The Pearl of Great Price
Some excerpts from my homily for today:
The history of our church is filled with people who, upon encountering Christ, and coming to have faith in Him, gave up all they had, sold all of their possessions in order to posess Him, the Pearl of Great Price. These are people who made spectacular sacrifices, like St. Matthew or St. Francis of Assisi.
So our Lord poses a challenge for us in His parable today: what is our Pearl of Great Price? Is Our Lord and his Kingdom truly the great treasure for which we would give up, forsake, all else? How many of us would be willing to give up all that we have in order to follow Christ?
But you know, before we can take up such spectacular sacrifices we have to start small, start with more manageable ones and "work our way up". So let's start with something a little more modest: How many of us are willing to forego the newer, bigger, faster car, and keep driving our "old" car for another year or two? How many of us are willing to skip going out for dinner this weekend, and give the money we would have spent to a homeless shelter? Or, to make it a little smaller, how many of us are willing to give up an evening sitting in front of the TV drinking a beer, in order to go visit an elderly person in a nursing home, who's lonely and in need of companionship?
Or, to make it even a little more manageable, how many of us are willing to make small, everyday choices for God, and denying ourselves? We show what we really believe our Pearl of Great Price is by countless small acts: For example, and I recognize I'm mostly addressing the men here: How many of you have ever skipped Mass on Sunday because you've got a 9:00 tee time, and you really want to get out on the course with the guys? What are you making your Pearl of Great Price then? Or how many of you have ever left Mass early because you want to get back home in time to catch the kickoff? Aren't you saying, at that moment, that the game is your Pearl of Great Price?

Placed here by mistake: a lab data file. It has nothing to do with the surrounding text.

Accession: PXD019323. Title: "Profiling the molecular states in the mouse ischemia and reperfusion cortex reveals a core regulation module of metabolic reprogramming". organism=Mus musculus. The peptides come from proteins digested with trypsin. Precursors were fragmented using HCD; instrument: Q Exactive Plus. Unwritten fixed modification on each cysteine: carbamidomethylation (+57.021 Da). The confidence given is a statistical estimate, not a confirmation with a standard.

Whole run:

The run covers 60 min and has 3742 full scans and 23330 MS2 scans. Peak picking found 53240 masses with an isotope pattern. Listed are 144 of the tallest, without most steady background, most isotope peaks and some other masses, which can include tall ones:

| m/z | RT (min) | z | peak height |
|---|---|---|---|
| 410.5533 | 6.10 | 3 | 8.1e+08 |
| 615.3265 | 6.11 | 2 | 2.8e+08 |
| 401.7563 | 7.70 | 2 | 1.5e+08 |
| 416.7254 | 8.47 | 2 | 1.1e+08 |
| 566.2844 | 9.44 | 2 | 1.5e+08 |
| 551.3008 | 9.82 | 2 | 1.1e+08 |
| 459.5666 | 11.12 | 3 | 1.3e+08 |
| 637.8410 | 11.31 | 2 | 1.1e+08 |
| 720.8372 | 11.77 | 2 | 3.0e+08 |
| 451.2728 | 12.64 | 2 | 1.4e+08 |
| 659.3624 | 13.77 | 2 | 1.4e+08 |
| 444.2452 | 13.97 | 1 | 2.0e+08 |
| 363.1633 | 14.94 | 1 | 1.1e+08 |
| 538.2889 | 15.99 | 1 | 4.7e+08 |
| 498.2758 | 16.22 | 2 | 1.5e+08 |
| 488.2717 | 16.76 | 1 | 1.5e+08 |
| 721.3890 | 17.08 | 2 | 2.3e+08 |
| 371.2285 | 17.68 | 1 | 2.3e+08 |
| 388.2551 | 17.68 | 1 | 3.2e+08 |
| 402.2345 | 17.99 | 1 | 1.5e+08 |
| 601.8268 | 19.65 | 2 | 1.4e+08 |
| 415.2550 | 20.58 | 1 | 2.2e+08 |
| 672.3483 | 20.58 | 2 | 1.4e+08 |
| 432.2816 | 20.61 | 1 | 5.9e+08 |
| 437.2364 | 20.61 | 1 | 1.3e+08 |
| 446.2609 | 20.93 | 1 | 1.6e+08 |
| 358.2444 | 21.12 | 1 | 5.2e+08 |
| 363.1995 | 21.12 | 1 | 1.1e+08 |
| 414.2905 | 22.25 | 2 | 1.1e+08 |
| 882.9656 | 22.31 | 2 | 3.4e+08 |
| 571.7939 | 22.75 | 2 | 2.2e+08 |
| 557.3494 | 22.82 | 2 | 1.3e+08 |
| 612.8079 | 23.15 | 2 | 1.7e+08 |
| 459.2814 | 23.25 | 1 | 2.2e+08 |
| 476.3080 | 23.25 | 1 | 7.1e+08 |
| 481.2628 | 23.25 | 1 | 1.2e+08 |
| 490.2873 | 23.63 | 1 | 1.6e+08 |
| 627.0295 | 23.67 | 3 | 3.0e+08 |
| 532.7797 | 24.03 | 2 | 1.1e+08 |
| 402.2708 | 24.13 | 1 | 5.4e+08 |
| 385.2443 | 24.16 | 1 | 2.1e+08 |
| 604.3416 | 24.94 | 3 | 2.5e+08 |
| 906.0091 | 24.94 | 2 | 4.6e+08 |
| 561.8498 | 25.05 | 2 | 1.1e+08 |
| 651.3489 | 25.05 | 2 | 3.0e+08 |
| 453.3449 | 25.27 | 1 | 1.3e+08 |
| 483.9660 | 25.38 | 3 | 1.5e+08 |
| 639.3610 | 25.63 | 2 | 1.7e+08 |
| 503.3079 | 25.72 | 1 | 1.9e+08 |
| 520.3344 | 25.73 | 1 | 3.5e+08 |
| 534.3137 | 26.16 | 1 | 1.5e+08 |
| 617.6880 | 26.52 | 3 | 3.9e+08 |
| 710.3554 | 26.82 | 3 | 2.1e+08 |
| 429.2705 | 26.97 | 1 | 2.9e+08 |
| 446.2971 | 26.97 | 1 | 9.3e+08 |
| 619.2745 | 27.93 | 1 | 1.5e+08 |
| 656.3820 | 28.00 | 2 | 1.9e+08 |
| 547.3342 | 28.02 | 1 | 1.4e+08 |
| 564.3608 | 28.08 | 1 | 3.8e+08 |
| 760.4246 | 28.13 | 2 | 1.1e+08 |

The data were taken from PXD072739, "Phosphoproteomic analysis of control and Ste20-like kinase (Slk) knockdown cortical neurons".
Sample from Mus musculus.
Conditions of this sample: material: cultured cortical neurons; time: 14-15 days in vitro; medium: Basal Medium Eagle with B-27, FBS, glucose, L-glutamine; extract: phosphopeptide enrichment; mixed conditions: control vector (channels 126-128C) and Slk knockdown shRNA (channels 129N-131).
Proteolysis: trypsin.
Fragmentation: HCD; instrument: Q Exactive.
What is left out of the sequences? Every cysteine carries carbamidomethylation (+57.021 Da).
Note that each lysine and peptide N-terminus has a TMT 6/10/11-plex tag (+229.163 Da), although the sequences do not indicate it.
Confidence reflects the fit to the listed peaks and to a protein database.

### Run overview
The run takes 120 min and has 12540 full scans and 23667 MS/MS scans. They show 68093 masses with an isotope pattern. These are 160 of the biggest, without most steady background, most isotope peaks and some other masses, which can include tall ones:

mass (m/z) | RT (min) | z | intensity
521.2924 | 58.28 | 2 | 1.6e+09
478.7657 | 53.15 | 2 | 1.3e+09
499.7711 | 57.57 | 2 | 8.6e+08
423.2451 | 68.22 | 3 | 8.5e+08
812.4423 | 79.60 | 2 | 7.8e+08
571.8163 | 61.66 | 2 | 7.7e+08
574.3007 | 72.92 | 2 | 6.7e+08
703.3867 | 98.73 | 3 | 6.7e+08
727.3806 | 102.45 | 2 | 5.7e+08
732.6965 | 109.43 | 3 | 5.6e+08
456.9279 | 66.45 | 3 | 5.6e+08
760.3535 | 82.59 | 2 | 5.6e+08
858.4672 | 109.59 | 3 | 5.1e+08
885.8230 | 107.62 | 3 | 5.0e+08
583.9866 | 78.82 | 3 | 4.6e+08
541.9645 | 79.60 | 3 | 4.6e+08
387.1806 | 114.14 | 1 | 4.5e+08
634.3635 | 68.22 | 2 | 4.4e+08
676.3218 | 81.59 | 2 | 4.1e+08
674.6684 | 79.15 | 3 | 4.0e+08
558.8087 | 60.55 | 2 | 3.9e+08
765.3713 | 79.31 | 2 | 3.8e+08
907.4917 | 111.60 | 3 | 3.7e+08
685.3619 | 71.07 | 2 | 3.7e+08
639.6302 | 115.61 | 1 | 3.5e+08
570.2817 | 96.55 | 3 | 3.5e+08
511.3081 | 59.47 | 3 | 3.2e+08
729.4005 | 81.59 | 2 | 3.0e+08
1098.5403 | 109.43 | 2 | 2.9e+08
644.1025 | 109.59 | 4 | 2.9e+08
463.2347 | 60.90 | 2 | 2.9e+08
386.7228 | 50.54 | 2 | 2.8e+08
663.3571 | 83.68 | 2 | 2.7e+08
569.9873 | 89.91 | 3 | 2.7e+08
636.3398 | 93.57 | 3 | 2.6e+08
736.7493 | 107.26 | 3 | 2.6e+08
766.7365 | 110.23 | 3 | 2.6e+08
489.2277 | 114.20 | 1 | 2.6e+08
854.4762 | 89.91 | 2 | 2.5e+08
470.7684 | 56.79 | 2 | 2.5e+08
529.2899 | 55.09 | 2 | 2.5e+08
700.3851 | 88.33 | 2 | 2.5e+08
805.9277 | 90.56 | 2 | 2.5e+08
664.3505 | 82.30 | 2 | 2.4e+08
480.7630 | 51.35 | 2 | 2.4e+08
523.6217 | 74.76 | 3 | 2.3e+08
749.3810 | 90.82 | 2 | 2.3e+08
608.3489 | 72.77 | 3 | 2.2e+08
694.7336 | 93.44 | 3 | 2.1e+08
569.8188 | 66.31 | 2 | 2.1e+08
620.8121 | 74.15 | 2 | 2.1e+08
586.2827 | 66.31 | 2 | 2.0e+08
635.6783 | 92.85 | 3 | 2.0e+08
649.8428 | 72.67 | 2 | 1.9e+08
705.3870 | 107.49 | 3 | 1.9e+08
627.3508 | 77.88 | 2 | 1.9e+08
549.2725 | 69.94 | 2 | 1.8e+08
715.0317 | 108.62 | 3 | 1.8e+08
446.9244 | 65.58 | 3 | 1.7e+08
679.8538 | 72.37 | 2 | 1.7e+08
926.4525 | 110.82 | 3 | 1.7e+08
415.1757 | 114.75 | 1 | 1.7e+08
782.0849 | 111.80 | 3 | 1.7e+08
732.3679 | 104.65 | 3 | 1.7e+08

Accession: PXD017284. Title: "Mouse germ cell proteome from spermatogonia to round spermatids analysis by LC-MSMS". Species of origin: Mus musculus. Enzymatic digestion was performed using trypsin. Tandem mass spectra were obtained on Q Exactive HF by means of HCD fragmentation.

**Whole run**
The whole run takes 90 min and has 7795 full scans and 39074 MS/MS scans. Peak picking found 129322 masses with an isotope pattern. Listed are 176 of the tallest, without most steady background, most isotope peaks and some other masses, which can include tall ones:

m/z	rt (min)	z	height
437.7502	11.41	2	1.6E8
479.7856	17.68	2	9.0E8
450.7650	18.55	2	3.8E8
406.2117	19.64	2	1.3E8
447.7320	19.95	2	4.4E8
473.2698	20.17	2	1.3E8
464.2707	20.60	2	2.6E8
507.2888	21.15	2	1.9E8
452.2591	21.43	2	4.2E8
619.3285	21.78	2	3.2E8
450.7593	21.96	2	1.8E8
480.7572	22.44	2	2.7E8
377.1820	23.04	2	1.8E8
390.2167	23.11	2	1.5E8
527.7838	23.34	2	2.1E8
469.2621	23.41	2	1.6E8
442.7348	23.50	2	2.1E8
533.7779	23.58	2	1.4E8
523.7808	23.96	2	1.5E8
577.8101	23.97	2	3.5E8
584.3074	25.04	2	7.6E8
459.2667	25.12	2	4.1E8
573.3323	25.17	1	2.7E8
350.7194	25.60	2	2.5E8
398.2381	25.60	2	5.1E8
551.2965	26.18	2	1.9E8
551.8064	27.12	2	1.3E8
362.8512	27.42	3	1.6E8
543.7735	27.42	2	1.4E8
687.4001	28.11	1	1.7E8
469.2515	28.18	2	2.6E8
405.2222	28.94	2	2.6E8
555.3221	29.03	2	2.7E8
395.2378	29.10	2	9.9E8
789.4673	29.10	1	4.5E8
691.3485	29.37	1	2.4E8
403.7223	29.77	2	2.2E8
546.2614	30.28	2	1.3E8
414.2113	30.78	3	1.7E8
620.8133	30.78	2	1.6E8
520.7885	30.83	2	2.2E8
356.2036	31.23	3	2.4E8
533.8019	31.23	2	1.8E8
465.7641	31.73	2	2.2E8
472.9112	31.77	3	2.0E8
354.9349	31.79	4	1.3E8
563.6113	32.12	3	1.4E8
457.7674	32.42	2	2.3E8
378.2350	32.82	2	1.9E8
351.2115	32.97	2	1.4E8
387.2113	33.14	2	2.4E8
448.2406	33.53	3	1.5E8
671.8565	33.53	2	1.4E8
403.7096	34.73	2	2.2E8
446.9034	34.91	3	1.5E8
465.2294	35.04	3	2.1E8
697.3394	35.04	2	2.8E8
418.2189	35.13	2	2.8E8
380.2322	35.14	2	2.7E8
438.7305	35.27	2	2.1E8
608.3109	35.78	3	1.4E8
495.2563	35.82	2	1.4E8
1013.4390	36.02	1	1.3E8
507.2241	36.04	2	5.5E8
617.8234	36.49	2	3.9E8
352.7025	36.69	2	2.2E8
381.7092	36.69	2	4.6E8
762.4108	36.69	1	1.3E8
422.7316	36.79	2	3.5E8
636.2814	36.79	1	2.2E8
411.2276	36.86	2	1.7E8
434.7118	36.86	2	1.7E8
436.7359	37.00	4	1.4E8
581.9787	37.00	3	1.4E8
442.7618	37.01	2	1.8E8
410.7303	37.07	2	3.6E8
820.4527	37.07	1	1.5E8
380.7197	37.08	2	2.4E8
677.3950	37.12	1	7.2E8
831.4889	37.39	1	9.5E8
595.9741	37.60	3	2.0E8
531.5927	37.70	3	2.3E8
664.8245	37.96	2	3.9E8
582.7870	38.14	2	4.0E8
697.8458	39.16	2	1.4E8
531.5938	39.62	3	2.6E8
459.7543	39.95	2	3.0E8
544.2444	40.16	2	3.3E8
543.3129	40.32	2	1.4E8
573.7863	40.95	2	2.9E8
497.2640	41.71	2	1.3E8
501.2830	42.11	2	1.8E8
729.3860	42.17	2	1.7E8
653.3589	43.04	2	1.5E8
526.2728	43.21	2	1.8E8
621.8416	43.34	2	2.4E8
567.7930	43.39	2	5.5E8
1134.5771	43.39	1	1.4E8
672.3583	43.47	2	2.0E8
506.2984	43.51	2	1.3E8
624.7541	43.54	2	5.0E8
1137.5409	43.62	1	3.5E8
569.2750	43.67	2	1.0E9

These are small things, no doubt about it. Insignificant, you might be tempted to say. But each of our individual paths to redemption or perdition is made up of small choices like those I mentioned. Like a cobblestone road, our journeys to heaven or hell will be made up of countless choices, where we say either Yes or No to God in seemingly insignificant ways. But if we cannot learn to say Yes to Christ, to make Him our Pearl of Great Price in small things, how can we think we'll be able to do so in the big things?
Make no mistake, if there is nothing else I want people to understand, it is this: God does not want just some of your time, an hour or two on Sunday, and few minutes here and there duirng the week. God does not want part of your life: this bit here or there. God does not want some of your talent or treasure. He wants nothing less than all of you! He will not rest until He posesses you completely. He wants all of you because he doesn't want just part of you, this bit her, or that bit there, to be redeemed. He wants all of you to be redeemed, and dwell with Him, truly whole and entire, for eternity.
But if we are to belong God, whole and entire, we must give Him ourselves, all that we are, all that we have. He must be our Pearl of Great Price, for which we are willing to sacrifice all else. If God is to completely posess us, we must desire nothing better than to posess Him, and Him alone.